Horizontal control is achieved with an easily fabricated fence that allows precise control of the position of the tool end in relation to the work piece. Below is a quick and dirty jpeg drawing that I made up until I can get over to the shop and take a photo of the fence. It only takes a slight bump of the handle that hangs down from the fly wheel to get the tool to do it's work. No jumping around, chasing pieces of bouncing steel. Just a an easy bump and your tool sinks into the hot or cold steel. I'm amazed by the power of this set up on cold steel. A chisel I made out of S7 steel easily sinks into cold steel with just a bump on the handle and then it rebounds back to you.
Photo of the fabricated fence I use to control the horizontal indexing of my workpiece. You can use the fence that moves in or out to control the position of you tooling relative to your workpiece as seen in the photo below or you can flip it so that the fence is facing 180 degrees to it's current position. This allows a better view of the workpiece, because the fence is not in the way. The base plate of the fence is a piece of 1" thick x 6" wide and 22" long. I used two pieces of 1" square stock that are tapped for a set screw and welded to the side of the base plate and drilled two 3/8" holes that allows the round rod to move in or out for precise positioning of the piece you are working on.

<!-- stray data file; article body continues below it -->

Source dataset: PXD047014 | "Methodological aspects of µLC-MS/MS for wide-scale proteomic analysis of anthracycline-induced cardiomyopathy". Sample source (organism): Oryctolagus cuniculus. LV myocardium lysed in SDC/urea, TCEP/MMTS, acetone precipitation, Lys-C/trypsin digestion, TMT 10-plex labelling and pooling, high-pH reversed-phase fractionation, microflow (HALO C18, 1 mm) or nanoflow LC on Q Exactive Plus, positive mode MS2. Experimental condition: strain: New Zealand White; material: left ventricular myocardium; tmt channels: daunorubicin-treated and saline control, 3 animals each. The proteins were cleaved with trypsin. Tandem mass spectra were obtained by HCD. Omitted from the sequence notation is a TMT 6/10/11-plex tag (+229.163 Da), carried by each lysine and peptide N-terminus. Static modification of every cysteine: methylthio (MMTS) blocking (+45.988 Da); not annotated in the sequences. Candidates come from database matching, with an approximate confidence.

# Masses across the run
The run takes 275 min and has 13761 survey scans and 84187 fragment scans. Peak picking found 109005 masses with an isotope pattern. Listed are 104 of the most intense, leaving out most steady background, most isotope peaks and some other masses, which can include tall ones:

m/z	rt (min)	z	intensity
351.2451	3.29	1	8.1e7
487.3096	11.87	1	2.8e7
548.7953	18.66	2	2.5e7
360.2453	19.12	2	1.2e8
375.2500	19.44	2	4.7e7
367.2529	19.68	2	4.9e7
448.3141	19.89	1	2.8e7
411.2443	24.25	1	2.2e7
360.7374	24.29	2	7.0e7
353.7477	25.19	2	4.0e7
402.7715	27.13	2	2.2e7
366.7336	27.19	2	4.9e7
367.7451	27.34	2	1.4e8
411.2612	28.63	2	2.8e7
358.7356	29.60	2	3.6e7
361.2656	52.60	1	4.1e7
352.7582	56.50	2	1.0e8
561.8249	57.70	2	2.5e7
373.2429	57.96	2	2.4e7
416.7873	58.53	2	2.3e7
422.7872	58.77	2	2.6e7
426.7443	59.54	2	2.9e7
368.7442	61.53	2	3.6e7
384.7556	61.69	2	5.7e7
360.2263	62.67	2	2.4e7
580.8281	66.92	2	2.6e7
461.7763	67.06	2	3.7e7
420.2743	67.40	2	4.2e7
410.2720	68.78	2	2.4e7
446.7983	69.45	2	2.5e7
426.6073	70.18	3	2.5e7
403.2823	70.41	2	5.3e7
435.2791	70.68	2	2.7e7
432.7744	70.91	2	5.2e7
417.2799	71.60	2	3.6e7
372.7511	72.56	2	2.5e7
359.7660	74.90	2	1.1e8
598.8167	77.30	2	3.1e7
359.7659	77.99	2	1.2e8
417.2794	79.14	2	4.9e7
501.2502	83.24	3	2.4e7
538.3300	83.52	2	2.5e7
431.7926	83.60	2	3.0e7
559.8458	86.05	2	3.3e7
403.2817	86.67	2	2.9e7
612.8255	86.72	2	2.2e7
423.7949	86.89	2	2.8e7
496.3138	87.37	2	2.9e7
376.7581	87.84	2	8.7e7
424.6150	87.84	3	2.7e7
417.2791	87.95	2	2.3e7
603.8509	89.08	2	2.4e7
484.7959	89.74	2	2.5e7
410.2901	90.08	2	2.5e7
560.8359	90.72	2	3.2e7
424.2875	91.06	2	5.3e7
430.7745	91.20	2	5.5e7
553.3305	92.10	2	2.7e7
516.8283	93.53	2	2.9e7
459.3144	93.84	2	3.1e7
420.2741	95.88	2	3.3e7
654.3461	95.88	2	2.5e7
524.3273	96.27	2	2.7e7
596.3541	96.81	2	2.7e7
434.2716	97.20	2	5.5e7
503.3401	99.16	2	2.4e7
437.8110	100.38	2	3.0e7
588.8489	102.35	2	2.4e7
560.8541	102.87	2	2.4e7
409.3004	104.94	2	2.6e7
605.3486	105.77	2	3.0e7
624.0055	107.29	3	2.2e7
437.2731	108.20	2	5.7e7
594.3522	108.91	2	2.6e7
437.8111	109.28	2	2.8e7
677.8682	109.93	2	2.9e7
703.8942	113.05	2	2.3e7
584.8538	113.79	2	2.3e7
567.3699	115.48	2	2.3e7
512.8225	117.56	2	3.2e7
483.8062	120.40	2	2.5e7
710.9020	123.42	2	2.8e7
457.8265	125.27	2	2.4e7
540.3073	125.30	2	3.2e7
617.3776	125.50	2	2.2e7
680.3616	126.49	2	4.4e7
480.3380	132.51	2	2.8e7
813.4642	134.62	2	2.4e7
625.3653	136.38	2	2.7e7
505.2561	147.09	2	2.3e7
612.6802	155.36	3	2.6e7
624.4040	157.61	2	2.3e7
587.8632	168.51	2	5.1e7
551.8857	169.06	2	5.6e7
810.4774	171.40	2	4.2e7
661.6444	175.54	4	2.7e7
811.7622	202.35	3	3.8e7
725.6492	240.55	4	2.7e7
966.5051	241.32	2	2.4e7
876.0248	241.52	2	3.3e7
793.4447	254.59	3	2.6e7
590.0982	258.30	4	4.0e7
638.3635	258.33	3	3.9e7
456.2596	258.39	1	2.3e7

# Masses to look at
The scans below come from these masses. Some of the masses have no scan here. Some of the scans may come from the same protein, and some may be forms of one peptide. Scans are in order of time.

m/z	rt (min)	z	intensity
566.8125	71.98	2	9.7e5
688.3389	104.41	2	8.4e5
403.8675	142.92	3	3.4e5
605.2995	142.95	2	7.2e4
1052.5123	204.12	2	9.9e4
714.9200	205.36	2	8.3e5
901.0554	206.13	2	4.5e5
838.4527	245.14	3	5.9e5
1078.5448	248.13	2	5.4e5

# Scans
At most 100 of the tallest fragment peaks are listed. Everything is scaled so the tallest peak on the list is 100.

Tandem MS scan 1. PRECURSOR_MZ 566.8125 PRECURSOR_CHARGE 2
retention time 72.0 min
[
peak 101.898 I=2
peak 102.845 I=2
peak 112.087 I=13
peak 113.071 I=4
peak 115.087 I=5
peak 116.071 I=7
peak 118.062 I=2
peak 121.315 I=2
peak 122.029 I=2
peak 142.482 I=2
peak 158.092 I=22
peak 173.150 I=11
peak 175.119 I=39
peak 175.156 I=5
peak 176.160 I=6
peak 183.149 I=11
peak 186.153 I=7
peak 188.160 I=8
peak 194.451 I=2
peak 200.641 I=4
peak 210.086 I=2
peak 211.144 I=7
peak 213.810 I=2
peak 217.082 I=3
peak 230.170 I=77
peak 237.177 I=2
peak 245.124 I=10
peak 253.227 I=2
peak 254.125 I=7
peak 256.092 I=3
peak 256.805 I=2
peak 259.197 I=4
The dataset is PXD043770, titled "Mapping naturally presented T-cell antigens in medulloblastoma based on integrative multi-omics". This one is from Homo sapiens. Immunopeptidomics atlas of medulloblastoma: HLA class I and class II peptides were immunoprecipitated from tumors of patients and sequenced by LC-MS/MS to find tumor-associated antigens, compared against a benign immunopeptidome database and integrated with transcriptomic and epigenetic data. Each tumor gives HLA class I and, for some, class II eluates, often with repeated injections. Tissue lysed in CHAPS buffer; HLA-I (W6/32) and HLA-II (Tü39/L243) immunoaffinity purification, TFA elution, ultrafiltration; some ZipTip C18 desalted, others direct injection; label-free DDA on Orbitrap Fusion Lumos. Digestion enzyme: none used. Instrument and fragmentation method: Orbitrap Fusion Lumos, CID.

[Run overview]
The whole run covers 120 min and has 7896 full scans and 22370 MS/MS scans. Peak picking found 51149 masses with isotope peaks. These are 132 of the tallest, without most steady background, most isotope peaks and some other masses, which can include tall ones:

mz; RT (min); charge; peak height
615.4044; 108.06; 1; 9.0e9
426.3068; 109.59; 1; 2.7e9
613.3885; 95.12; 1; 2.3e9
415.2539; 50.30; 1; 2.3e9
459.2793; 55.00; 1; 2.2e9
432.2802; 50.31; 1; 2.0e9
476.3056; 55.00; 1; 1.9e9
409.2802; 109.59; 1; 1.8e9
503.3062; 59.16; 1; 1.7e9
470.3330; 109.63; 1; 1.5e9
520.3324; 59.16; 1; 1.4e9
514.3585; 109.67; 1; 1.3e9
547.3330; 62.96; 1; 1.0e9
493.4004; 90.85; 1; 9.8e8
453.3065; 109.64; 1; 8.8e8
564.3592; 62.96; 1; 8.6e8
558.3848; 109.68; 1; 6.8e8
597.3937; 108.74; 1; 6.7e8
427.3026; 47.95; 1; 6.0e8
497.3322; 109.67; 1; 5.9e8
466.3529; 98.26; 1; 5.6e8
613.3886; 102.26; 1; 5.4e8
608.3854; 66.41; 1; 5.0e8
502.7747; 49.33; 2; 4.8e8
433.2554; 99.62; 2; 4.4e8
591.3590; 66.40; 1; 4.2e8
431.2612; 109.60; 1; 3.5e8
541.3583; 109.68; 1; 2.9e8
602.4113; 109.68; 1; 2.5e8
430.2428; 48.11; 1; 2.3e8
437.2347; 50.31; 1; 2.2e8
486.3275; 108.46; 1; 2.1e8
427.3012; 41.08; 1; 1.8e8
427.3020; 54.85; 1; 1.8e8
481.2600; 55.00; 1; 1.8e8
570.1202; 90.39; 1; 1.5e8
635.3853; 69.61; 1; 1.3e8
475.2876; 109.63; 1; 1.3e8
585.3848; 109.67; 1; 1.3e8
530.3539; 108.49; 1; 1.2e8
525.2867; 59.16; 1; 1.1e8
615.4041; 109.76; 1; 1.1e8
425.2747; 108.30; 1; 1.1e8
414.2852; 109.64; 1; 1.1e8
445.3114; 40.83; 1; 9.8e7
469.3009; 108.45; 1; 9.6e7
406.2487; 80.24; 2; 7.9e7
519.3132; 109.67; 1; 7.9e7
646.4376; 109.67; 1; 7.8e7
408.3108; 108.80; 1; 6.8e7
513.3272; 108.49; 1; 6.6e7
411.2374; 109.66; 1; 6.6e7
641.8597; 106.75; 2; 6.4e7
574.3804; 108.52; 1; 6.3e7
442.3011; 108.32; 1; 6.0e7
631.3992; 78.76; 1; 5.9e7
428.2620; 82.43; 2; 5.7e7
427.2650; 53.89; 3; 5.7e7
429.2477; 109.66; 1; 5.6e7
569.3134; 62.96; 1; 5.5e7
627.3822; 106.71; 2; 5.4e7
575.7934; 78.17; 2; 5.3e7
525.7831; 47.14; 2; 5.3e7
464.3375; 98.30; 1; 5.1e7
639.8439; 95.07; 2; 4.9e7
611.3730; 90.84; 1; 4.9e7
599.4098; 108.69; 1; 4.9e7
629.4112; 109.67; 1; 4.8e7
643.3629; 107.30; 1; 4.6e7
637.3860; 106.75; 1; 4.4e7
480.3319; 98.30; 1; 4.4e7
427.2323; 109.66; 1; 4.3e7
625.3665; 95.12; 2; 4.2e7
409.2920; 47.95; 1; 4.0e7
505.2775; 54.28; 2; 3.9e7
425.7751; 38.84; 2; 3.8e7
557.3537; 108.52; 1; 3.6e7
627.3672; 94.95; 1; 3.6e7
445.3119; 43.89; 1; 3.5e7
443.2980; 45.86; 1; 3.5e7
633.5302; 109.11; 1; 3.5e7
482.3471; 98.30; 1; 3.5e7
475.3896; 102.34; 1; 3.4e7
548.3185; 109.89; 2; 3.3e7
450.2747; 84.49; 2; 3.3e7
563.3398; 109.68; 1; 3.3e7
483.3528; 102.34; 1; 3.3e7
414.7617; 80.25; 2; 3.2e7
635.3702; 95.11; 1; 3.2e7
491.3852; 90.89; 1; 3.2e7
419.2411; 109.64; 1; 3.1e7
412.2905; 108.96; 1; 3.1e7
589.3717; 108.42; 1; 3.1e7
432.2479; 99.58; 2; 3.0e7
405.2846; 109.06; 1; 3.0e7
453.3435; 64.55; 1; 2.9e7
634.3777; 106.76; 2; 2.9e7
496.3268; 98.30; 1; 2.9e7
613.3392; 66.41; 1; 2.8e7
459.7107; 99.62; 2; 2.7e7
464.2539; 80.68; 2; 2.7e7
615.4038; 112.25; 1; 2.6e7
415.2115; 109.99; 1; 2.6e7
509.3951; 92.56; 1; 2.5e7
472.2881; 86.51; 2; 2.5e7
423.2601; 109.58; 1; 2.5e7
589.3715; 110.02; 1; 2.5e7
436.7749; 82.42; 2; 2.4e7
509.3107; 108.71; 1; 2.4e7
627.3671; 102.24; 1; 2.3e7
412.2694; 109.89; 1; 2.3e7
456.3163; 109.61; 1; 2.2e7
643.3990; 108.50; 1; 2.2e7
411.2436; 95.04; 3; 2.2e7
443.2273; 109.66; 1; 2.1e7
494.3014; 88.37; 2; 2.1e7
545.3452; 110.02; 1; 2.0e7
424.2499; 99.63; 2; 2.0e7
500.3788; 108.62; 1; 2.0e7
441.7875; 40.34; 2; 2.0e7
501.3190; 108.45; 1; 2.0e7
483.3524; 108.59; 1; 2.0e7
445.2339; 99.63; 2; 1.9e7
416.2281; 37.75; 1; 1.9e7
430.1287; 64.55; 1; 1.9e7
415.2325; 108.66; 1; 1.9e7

Any questions, please call or email and I'll be happy to go over any of this with you.